2014 SkS Weekly News Roundup #8

Arctic sea ice sits at record low for mid-February

Arctic sea ice growth has slowed dramatically in recent weeks, thanks in large part to abnormally warm air and water temperatures. Sea ice now sits at record low levels for mid-February.

According to the National Snow and Ice Data Center, as of February 18, sea ice covered about 14.36 million square miles in the Arctic. The previous low on this date was 14.37 million square miles in 2006.

Arctic Sea Ice Sits at Record Low for Mid-February by Brian Kahn, Climate Central, Feb 19, 2014 

Climate change refugees are our responsibility

Australia needs to plan for an influx of climate change refugees from neighbouring countries that face ever increasing risks from cyclones, rising sea levels and more severe droughts, according to a researcher at the University of Technology, Sydney (UTS).

Fears about waves of mass migration from climate change are unfounded, says the university's Elaine Kelly. But Dr Kelly, a UTS Chancellor's Post Doctoral Research Fellow, says Australia should start planning migration streams that include people who have lost their homes to climate change, in addition to those we already accept for other humanitarian reasons.

"The reality is climate change will provoke more displacement, and displacement of those who are most poor," says Dr Kelly. "How are we going to plan for that?"

Climate change refugees are our responsibility by Åsa Wahlquist, Phys.org, Feb 18, 2014

Earth's green canopy gets an online protector

A new online monitoring system will make it possible to quickly check the condition of tropical forests around the globe that were previously under no surveillance, potentially increasing pressure on governments to stop deforestation.

Washington-based World Resources Institute (WRI) will provide public access on Thursday to the new tool to evaluate forests worldwide. Global Forest Watch (GFW) was developed by dozens of institutions with the help of Google Inc's Earth Engine.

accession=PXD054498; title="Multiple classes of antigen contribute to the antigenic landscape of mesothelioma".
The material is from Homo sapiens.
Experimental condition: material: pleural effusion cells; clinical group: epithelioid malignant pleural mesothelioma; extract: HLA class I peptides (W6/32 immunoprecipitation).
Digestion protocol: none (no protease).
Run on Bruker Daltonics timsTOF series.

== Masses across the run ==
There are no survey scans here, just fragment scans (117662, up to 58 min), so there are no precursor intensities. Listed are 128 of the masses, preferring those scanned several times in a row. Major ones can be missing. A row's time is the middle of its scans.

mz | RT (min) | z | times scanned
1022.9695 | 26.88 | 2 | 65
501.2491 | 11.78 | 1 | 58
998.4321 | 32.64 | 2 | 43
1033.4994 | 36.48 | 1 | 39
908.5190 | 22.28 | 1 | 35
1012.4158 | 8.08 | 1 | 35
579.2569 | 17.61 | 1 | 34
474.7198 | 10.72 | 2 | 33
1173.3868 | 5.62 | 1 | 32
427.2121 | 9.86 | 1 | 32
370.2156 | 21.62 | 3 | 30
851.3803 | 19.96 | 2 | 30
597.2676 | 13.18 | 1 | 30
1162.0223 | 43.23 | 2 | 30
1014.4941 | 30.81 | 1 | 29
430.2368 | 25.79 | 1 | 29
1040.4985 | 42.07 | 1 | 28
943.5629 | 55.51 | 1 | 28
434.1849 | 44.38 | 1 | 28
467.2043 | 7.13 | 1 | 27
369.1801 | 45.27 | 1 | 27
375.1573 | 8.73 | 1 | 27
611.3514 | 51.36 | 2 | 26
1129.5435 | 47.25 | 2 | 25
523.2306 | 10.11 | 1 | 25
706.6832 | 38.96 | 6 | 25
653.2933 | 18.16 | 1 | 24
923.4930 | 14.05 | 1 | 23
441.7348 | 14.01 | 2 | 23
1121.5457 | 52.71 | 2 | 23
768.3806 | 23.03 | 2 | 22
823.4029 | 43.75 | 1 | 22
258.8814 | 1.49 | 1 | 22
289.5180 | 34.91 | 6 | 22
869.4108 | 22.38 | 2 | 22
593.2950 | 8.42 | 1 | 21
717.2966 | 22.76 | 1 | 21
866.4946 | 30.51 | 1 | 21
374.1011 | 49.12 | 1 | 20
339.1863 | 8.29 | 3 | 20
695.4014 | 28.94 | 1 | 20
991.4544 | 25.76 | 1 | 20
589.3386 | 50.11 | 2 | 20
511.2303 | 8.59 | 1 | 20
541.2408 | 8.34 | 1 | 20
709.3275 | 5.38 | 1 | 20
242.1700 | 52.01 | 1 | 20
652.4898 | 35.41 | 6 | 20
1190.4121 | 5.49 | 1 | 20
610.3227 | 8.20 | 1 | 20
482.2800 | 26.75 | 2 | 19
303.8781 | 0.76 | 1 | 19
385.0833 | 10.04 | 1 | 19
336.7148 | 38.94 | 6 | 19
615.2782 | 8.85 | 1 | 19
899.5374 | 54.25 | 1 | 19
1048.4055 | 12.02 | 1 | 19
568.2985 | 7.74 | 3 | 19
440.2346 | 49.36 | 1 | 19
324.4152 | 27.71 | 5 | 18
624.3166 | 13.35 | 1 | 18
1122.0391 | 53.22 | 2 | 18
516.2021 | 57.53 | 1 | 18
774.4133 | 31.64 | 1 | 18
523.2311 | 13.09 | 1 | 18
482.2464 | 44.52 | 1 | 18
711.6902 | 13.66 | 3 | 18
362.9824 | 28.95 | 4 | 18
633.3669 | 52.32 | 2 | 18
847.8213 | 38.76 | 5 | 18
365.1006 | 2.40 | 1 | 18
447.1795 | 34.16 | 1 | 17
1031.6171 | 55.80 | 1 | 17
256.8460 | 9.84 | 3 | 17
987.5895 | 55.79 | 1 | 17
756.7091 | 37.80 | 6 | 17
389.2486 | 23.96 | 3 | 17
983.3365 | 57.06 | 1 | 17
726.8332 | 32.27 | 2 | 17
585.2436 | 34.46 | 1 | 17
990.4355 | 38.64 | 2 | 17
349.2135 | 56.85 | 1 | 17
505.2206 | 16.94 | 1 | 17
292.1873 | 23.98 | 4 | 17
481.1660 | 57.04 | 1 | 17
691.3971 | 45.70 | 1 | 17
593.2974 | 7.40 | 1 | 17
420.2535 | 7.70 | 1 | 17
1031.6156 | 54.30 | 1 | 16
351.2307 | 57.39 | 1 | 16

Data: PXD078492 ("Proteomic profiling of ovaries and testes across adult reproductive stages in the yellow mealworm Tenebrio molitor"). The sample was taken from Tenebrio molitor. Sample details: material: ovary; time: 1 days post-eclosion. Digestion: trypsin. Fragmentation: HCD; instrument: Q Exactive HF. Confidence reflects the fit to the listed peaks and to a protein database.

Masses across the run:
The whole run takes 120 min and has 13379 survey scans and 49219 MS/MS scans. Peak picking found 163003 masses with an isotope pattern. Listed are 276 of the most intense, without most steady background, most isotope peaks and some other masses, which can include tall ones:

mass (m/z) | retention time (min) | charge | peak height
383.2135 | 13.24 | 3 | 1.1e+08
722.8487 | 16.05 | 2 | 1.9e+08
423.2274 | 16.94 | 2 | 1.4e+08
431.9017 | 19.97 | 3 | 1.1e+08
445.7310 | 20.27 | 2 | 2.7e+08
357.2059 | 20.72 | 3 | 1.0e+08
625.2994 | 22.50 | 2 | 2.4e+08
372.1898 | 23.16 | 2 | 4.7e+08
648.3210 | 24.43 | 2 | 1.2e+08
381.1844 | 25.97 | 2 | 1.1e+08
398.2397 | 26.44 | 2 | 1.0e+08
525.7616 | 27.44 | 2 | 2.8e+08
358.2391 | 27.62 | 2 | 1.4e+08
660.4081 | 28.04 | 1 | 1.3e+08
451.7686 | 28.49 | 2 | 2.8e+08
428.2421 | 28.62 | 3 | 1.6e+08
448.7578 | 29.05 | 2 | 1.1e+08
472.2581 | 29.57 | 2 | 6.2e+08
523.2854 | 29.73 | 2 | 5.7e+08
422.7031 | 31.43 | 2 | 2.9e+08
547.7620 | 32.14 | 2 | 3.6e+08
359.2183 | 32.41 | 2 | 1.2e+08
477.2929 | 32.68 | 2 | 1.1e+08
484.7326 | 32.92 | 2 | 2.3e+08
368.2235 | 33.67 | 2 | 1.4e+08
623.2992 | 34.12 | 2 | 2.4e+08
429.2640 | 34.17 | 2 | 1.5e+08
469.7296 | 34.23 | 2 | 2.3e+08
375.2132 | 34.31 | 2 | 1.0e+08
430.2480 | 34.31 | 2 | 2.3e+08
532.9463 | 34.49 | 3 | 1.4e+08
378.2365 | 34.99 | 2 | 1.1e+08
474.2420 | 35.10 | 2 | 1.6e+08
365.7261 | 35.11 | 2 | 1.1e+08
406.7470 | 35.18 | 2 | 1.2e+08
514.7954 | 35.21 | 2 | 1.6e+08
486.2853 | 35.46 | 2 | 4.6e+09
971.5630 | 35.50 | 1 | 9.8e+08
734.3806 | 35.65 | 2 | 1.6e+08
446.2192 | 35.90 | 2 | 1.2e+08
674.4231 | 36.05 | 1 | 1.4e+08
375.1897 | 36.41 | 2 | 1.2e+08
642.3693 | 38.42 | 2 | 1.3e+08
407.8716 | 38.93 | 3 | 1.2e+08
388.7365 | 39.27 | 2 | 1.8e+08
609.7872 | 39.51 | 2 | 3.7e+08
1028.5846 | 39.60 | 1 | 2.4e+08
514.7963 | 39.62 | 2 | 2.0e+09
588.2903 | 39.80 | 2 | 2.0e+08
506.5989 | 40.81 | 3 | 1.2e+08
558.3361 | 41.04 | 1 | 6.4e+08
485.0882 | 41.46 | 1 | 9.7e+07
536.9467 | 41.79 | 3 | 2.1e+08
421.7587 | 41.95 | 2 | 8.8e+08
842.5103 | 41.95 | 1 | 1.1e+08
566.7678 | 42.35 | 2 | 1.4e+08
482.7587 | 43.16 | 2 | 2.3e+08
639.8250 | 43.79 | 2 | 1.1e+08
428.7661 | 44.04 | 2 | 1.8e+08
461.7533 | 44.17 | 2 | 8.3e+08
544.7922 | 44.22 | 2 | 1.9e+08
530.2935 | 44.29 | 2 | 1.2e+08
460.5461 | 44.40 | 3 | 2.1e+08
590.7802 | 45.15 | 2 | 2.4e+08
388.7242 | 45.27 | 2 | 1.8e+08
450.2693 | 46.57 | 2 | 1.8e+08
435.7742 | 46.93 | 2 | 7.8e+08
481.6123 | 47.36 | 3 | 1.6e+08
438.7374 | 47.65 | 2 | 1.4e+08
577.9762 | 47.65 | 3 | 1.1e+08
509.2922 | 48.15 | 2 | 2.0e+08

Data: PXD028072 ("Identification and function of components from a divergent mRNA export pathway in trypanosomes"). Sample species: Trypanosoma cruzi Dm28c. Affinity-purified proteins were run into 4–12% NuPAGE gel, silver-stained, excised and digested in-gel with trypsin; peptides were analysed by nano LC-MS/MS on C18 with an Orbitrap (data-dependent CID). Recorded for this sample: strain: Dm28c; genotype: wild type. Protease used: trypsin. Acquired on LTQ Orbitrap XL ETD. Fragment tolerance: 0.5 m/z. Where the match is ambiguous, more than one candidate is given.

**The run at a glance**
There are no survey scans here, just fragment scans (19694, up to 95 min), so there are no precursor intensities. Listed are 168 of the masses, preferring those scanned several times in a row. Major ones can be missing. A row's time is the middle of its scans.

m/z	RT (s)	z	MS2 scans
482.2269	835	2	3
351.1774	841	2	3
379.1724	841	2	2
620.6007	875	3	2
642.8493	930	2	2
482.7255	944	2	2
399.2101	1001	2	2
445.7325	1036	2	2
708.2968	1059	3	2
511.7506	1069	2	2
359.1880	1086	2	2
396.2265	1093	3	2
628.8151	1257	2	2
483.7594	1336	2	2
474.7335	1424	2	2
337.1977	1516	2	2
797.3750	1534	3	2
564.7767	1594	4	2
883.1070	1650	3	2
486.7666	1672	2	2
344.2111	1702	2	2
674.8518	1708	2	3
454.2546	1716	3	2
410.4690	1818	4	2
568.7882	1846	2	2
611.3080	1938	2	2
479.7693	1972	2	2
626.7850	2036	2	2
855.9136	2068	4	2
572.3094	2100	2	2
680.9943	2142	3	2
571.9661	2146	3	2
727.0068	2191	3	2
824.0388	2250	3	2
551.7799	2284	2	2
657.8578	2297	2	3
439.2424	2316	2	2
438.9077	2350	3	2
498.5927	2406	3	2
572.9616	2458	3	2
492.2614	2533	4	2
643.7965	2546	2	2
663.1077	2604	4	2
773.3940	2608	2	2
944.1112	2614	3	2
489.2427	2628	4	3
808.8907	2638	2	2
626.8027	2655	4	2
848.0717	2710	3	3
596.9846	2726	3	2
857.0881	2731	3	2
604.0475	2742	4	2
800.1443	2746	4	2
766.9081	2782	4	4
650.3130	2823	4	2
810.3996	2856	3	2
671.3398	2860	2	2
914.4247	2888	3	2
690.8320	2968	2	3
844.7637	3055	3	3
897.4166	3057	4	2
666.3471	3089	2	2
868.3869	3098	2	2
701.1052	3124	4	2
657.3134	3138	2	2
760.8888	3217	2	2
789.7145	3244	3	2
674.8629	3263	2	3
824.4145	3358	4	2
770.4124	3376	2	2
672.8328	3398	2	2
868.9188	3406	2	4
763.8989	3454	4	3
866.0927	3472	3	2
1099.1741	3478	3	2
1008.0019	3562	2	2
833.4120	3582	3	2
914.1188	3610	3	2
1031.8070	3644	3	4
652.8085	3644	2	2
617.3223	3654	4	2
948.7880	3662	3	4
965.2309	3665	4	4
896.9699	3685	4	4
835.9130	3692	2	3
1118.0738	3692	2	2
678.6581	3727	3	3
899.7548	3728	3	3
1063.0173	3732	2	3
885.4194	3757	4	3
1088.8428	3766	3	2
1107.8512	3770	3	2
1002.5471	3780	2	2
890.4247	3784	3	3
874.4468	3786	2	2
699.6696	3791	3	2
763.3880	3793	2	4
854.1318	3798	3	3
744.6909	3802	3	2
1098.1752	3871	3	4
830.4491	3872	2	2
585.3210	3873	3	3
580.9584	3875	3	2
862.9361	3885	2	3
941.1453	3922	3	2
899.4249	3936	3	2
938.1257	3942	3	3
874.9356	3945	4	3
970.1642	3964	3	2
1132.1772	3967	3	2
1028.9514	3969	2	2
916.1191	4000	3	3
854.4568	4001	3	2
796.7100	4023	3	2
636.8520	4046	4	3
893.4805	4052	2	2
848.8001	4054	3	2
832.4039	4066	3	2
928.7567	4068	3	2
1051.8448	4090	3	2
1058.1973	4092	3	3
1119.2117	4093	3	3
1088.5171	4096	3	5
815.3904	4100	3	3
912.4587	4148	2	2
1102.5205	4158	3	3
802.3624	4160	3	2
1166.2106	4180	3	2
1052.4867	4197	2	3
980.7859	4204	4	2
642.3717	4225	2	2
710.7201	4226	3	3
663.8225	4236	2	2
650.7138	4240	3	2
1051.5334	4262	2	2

It promises to improve scrutiny of changes in forest cover in vulnerable areas of Southeast Asia, Africa and the Amazon.

Earth's green canopy gets an online protector by Marcelo Teixeira, Reuters, Feb 20, 2014

Heatwave frequency 'surpasses levels previously predicted for 2030'

The government has been urged to better articulate the dangers of climate change after a report that shows the frequency of heatwaves in parts of Australia has already surpassed levels previously predicted for 2030.

The Climate Council report highlights that Adelaide, Melbourne and Canberra all experienced a higher average number of hot days between 2000 and 2009 than was expected to occur by 2030.

Heatwave frequency 'surpasses levels previously predicted for 2030' by Milman, The Guardian, Feb 17, 2014

How the spreading symptoms of climate change can be deadly 

The hallmarks of a warming climate, heavier rains, more severe droughts, rising sea levels and longer growing seasons, are spreading a variety of pathogens throughout the world. Malaria is moving to the highlands. Lyme disease is spreading across the U.S. Northeast and eastern Canada. Outbreaks of cholera will increase with more unsafe water.

Those are three of the diseases that are becoming part of a growth field in medical research amid concerns that tropical diseases are moving north and south and that progress made to improve health conditions in previous decades might be undone.

"I'm quite worried that many of the gains we've made with the [anti-poverty] Millennium Development Goals as far as reducing major infectious diseases and childhood mortality ... could be reversed and lose quite a lot of ground because of climate change," said Jonathan Patz, director of the Global Health Institute at the University of Wisconsin, Madison.

How the Spreading Symptoms of Climate Change Can be Deadly by Daniel Lippman, ClimateWire/Scientific American, Feb 18, 2014

January continues globe’s warm trend

Talk about a hot streak.

Last month was the fourth-warmest January since recordkeeping began in 1880. It was also the 347th consecutive month with above-average temperatures compared to the 20th century average, which has been fueled in large part by climate change. That streak is one month shy of 29 straight years.

Global average temperatures were also among their top 10 warmest for the ninth straight month, according to data released Thursday by the National Oceanic and Atmospheric Administration (NOAA). 

Play It Again: January Continues Globe’s Warm Trend by Brian Kahn, Cliamate Central Feb 20, 2014

John Kerry mocks those who deny climate change